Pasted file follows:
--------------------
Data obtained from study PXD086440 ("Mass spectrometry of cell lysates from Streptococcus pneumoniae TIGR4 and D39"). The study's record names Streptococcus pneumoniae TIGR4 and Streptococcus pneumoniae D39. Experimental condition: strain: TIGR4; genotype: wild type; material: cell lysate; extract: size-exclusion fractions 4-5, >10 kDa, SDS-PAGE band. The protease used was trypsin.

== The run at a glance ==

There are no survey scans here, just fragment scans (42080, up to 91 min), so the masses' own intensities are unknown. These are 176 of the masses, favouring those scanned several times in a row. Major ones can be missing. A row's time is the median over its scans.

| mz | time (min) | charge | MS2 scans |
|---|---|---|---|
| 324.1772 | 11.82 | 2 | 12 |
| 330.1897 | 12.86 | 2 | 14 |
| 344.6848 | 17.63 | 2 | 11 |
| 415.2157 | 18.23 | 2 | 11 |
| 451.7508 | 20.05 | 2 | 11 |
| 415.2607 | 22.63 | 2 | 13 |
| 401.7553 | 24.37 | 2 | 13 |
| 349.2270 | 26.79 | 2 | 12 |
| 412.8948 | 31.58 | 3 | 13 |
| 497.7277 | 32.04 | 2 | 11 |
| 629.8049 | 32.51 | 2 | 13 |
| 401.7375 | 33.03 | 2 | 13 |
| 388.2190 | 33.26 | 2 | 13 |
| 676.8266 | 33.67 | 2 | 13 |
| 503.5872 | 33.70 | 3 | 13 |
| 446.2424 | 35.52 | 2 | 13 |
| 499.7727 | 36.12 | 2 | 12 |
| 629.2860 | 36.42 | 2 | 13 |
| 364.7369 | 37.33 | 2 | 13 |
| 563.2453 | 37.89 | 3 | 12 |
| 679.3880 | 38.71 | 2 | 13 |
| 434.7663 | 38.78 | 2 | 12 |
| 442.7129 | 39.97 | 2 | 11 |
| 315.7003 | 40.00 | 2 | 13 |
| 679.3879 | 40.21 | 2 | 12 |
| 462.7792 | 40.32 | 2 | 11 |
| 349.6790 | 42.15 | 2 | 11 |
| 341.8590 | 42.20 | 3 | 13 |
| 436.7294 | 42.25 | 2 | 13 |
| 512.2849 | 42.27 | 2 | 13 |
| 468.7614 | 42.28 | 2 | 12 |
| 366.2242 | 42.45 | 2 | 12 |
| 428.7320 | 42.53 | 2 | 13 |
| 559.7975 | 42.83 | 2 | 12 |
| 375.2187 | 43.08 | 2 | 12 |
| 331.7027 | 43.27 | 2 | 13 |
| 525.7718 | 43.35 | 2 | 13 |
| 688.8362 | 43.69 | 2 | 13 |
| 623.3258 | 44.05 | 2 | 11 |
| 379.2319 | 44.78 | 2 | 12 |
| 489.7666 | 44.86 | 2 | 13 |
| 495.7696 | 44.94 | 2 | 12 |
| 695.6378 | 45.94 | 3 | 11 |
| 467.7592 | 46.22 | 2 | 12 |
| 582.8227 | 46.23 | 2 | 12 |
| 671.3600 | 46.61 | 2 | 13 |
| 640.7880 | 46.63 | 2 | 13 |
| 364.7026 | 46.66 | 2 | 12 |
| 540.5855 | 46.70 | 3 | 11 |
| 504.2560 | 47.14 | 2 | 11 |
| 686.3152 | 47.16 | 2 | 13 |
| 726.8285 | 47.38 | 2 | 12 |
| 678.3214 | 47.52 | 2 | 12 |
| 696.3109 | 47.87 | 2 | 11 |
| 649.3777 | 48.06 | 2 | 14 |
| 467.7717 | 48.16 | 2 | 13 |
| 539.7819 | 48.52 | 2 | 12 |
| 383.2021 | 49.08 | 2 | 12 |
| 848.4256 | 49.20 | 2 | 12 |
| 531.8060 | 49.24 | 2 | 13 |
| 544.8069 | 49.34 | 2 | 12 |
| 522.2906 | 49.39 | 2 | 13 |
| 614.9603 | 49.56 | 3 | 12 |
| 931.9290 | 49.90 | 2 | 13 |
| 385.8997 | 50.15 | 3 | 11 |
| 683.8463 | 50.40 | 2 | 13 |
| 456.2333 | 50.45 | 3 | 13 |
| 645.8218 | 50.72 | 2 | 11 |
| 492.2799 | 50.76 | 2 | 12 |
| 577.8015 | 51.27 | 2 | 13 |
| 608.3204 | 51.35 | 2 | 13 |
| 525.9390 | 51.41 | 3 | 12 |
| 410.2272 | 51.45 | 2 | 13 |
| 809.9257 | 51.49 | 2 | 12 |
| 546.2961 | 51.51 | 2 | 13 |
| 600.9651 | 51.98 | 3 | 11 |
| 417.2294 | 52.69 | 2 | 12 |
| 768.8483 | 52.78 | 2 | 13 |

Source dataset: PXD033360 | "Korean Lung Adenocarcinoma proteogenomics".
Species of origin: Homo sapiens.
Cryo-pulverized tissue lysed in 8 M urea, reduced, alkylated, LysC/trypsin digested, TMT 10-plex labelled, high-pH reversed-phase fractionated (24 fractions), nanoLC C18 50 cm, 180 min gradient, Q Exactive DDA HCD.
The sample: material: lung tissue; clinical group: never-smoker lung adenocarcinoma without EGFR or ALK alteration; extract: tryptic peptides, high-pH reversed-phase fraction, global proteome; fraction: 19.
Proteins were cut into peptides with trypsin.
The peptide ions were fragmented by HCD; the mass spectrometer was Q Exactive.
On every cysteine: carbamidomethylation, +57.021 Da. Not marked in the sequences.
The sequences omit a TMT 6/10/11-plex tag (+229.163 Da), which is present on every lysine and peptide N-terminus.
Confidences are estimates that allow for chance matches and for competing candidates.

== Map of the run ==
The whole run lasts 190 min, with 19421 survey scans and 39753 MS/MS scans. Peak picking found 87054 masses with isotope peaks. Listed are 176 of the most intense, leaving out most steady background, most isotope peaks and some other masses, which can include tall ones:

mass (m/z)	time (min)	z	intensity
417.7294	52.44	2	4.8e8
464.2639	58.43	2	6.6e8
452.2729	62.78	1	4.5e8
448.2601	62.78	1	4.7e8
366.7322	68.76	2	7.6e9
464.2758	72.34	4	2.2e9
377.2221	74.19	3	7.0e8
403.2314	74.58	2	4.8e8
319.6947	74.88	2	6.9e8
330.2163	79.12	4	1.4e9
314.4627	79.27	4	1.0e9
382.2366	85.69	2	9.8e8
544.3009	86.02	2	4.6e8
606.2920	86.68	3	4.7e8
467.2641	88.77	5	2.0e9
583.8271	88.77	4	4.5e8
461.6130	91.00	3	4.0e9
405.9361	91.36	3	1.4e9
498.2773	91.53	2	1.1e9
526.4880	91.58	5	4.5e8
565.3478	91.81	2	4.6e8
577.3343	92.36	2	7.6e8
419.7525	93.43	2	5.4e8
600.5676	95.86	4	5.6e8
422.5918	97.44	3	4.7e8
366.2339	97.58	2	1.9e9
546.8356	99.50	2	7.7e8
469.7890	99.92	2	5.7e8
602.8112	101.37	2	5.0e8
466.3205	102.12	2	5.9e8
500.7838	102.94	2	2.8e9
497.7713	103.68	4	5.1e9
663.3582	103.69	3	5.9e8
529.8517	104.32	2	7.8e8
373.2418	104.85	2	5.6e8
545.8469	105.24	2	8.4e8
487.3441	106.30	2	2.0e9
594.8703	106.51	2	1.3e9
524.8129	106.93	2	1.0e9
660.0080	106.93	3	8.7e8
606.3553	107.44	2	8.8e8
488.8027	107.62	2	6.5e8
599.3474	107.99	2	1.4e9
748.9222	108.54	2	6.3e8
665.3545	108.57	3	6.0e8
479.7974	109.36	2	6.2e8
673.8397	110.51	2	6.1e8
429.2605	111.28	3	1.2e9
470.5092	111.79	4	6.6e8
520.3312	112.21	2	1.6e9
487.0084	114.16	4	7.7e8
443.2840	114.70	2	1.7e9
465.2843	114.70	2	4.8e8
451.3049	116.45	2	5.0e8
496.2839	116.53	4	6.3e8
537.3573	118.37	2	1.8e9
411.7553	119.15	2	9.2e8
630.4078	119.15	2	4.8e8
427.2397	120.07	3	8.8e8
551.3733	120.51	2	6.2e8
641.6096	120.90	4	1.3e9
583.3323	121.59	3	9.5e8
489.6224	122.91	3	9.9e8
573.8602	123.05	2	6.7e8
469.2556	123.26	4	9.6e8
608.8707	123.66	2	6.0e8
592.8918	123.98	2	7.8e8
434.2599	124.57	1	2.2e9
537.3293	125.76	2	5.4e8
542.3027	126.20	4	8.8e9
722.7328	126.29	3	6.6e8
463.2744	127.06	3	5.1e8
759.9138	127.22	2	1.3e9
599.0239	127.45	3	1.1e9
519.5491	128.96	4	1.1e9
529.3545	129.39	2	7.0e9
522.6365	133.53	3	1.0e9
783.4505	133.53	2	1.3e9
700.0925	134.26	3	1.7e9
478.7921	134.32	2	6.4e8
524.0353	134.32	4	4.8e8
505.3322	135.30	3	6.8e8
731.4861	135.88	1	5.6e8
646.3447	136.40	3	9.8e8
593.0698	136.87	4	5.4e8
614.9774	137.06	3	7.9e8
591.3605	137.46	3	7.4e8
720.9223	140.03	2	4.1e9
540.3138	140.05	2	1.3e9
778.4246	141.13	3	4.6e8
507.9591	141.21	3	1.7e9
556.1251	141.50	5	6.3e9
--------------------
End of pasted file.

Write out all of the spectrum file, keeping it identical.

Data obtained from study PXD086440 ("Mass spectrometry of cell lysates from Streptococcus pneumoniae TIGR4 and D39"). The study's record names Streptococcus pneumoniae TIGR4 and Streptococcus pneumoniae D39. Experimental condition: strain: TIGR4; genotype: wild type; material: cell lysate; extract: size-exclusion fractions 4-5, >10 kDa, SDS-PAGE band. The protease used was trypsin.

== The run at a glance ==

There are no survey scans here, just fragment scans (42080, up to 91 min), so the masses' own intensities are unknown. These are 176 of the masses, favouring those scanned several times in a row. Major ones can be missing. A row's time is the median over its scans.

| mz | time (min) | charge | MS2 scans |
|---|---|---|---|
| 324.1772 | 11.82 | 2 | 12 |
| 330.1897 | 12.86 | 2 | 14 |
| 344.6848 | 17.63 | 2 | 11 |
| 415.2157 | 18.23 | 2 | 11 |
| 451.7508 | 20.05 | 2 | 11 |
| 415.2607 | 22.63 | 2 | 13 |
| 401.7553 | 24.37 | 2 | 13 |
| 349.2270 | 26.79 | 2 | 12 |
| 412.8948 | 31.58 | 3 | 13 |
| 497.7277 | 32.04 | 2 | 11 |
| 629.8049 | 32.51 | 2 | 13 |
| 401.7375 | 33.03 | 2 | 13 |
| 388.2190 | 33.26 | 2 | 13 |
| 676.8266 | 33.67 | 2 | 13 |
| 503.5872 | 33.70 | 3 | 13 |
| 446.2424 | 35.52 | 2 | 13 |
| 499.7727 | 36.12 | 2 | 12 |
| 629.2860 | 36.42 | 2 | 13 |
| 364.7369 | 37.33 | 2 | 13 |
| 563.2453 | 37.89 | 3 | 12 |
| 679.3880 | 38.71 | 2 | 13 |
| 434.7663 | 38.78 | 2 | 12 |
| 442.7129 | 39.97 | 2 | 11 |
| 315.7003 | 40.00 | 2 | 13 |
| 679.3879 | 40.21 | 2 | 12 |
| 462.7792 | 40.32 | 2 | 11 |
| 349.6790 | 42.15 | 2 | 11 |
| 341.8590 | 42.20 | 3 | 13 |
| 436.7294 | 42.25 | 2 | 13 |
| 512.2849 | 42.27 | 2 | 13 |
| 468.7614 | 42.28 | 2 | 12 |
| 366.2242 | 42.45 | 2 | 12 |
| 428.7320 | 42.53 | 2 | 13 |
| 559.7975 | 42.83 | 2 | 12 |
| 375.2187 | 43.08 | 2 | 12 |
| 331.7027 | 43.27 | 2 | 13 |
| 525.7718 | 43.35 | 2 | 13 |
| 688.8362 | 43.69 | 2 | 13 |
| 623.3258 | 44.05 | 2 | 11 |
| 379.2319 | 44.78 | 2 | 12 |
| 489.7666 | 44.86 | 2 | 13 |
| 495.7696 | 44.94 | 2 | 12 |
| 695.6378 | 45.94 | 3 | 11 |
| 467.7592 | 46.22 | 2 | 12 |
| 582.8227 | 46.23 | 2 | 12 |
| 671.3600 | 46.61 | 2 | 13 |
| 640.7880 | 46.63 | 2 | 13 |
| 364.7026 | 46.66 | 2 | 12 |
| 540.5855 | 46.70 | 3 | 11 |
| 504.2560 | 47.14 | 2 | 11 |
| 686.3152 | 47.16 | 2 | 13 |
| 726.8285 | 47.38 | 2 | 12 |
| 678.3214 | 47.52 | 2 | 12 |
| 696.3109 | 47.87 | 2 | 11 |
| 649.3777 | 48.06 | 2 | 14 |
| 467.7717 | 48.16 | 2 | 13 |
| 539.7819 | 48.52 | 2 | 12 |
| 383.2021 | 49.08 | 2 | 12 |
| 848.4256 | 49.20 | 2 | 12 |
| 531.8060 | 49.24 | 2 | 13 |
| 544.8069 | 49.34 | 2 | 12 |
| 522.2906 | 49.39 | 2 | 13 |
| 614.9603 | 49.56 | 3 | 12 |
| 931.9290 | 49.90 | 2 | 13 |
| 385.8997 | 50.15 | 3 | 11 |
| 683.8463 | 50.40 | 2 | 13 |
| 456.2333 | 50.45 | 3 | 13 |
| 645.8218 | 50.72 | 2 | 11 |
| 492.2799 | 50.76 | 2 | 12 |
| 577.8015 | 51.27 | 2 | 13 |
| 608.3204 | 51.35 | 2 | 13 |
| 525.9390 | 51.41 | 3 | 12 |
| 410.2272 | 51.45 | 2 | 13 |
| 809.9257 | 51.49 | 2 | 12 |
| 546.2961 | 51.51 | 2 | 13 |
| 600.9651 | 51.98 | 3 | 11 |
| 417.2294 | 52.69 | 2 | 12 |
| 768.8483 | 52.78 | 2 | 13 |

Source dataset: PXD033360 | "Korean Lung Adenocarcinoma proteogenomics".
Species of origin: Homo sapiens.
Cryo-pulverized tissue lysed in 8 M urea, reduced, alkylated, LysC/trypsin digested, TMT 10-plex labelled, high-pH reversed-phase fractionated (24 fractions), nanoLC C18 50 cm, 180 min gradient, Q Exactive DDA HCD.
The sample: material: lung tissue; clinical group: never-smoker lung adenocarcinoma without EGFR or ALK alteration; extract: tryptic peptides, high-pH reversed-phase fraction, global proteome; fraction: 19.
Proteins were cut into peptides with trypsin.
The peptide ions were fragmented by HCD; the mass spectrometer was Q Exactive.
On every cysteine: carbamidomethylation, +57.021 Da. Not marked in the sequences.
The sequences omit a TMT 6/10/11-plex tag (+229.163 Da), which is present on every lysine and peptide N-terminus.
Confidences are estimates that allow for chance matches and for competing candidates.

== Map of the run ==
The whole run lasts 190 min, with 19421 survey scans and 39753 MS/MS scans. Peak picking found 87054 masses with isotope peaks. Listed are 176 of the most intense, leaving out most steady background, most isotope peaks and some other masses, which can include tall ones:

mass (m/z)	time (min)	z	intensity
417.7294	52.44	2	4.8e8
464.2639	58.43	2	6.6e8
452.2729	62.78	1	4.5e8
448.2601	62.78	1	4.7e8
366.7322	68.76	2	7.6e9
464.2758	72.34	4	2.2e9
377.2221	74.19	3	7.0e8
403.2314	74.58	2	4.8e8
319.6947	74.88	2	6.9e8
330.2163	79.12	4	1.4e9
314.4627	79.27	4	1.0e9
382.2366	85.69	2	9.8e8
544.3009	86.02	2	4.6e8
606.2920	86.68	3	4.7e8
467.2641	88.77	5	2.0e9
583.8271	88.77	4	4.5e8
461.6130	91.00	3	4.0e9
405.9361	91.36	3	1.4e9
498.2773	91.53	2	1.1e9
526.4880	91.58	5	4.5e8
565.3478	91.81	2	4.6e8
577.3343	92.36	2	7.6e8
419.7525	93.43	2	5.4e8
600.5676	95.86	4	5.6e8
422.5918	97.44	3	4.7e8
366.2339	97.58	2	1.9e9
546.8356	99.50	2	7.7e8
469.7890	99.92	2	5.7e8
602.8112	101.37	2	5.0e8
466.3205	102.12	2	5.9e8
500.7838	102.94	2	2.8e9
497.7713	103.68	4	5.1e9
663.3582	103.69	3	5.9e8
529.8517	104.32	2	7.8e8
373.2418	104.85	2	5.6e8
545.8469	105.24	2	8.4e8
487.3441	106.30	2	2.0e9
594.8703	106.51	2	1.3e9
524.8129	106.93	2	1.0e9
660.0080	106.93	3	8.7e8
606.3553	107.44	2	8.8e8
488.8027	107.62	2	6.5e8
599.3474	107.99	2	1.4e9
748.9222	108.54	2	6.3e8
665.3545	108.57	3	6.0e8
479.7974	109.36	2	6.2e8
673.8397	110.51	2	6.1e8
429.2605	111.28	3	1.2e9
470.5092	111.79	4	6.6e8
520.3312	112.21	2	1.6e9
487.0084	114.16	4	7.7e8
443.2840	114.70	2	1.7e9
465.2843	114.70	2	4.8e8
451.3049	116.45	2	5.0e8
496.2839	116.53	4	6.3e8
537.3573	118.37	2	1.8e9
411.7553	119.15	2	9.2e8
630.4078	119.15	2	4.8e8
427.2397	120.07	3	8.8e8
551.3733	120.51	2	6.2e8
641.6096	120.90	4	1.3e9
583.3323	121.59	3	9.5e8
489.6224	122.91	3	9.9e8
573.8602	123.05	2	6.7e8
469.2556	123.26	4	9.6e8
608.8707	123.66	2	6.0e8
592.8918	123.98	2	7.8e8
434.2599	124.57	1	2.2e9
537.3293	125.76	2	5.4e8
542.3027	126.20	4	8.8e9
722.7328	126.29	3	6.6e8
463.2744	127.06	3	5.1e8
759.9138	127.22	2	1.3e9
599.0239	127.45	3	1.1e9
519.5491	128.96	4	1.1e9
529.3545	129.39	2	7.0e9
522.6365	133.53	3	1.0e9
783.4505	133.53	2	1.3e9
700.0925	134.26	3	1.7e9
478.7921	134.32	2	6.4e8
524.0353	134.32	4	4.8e8
505.3322	135.30	3	6.8e8
731.4861	135.88	1	5.6e8
646.3447	136.40	3	9.8e8
593.0698	136.87	4	5.4e8
614.9774	137.06	3	7.9e8
591.3605	137.46	3	7.4e8
720.9223	140.03	2	4.1e9
540.3138	140.05	2	1.3e9
778.4246	141.13	3	4.6e8
507.9591	141.21	3	1.7e9
556.1251	141.50	5	6.3e9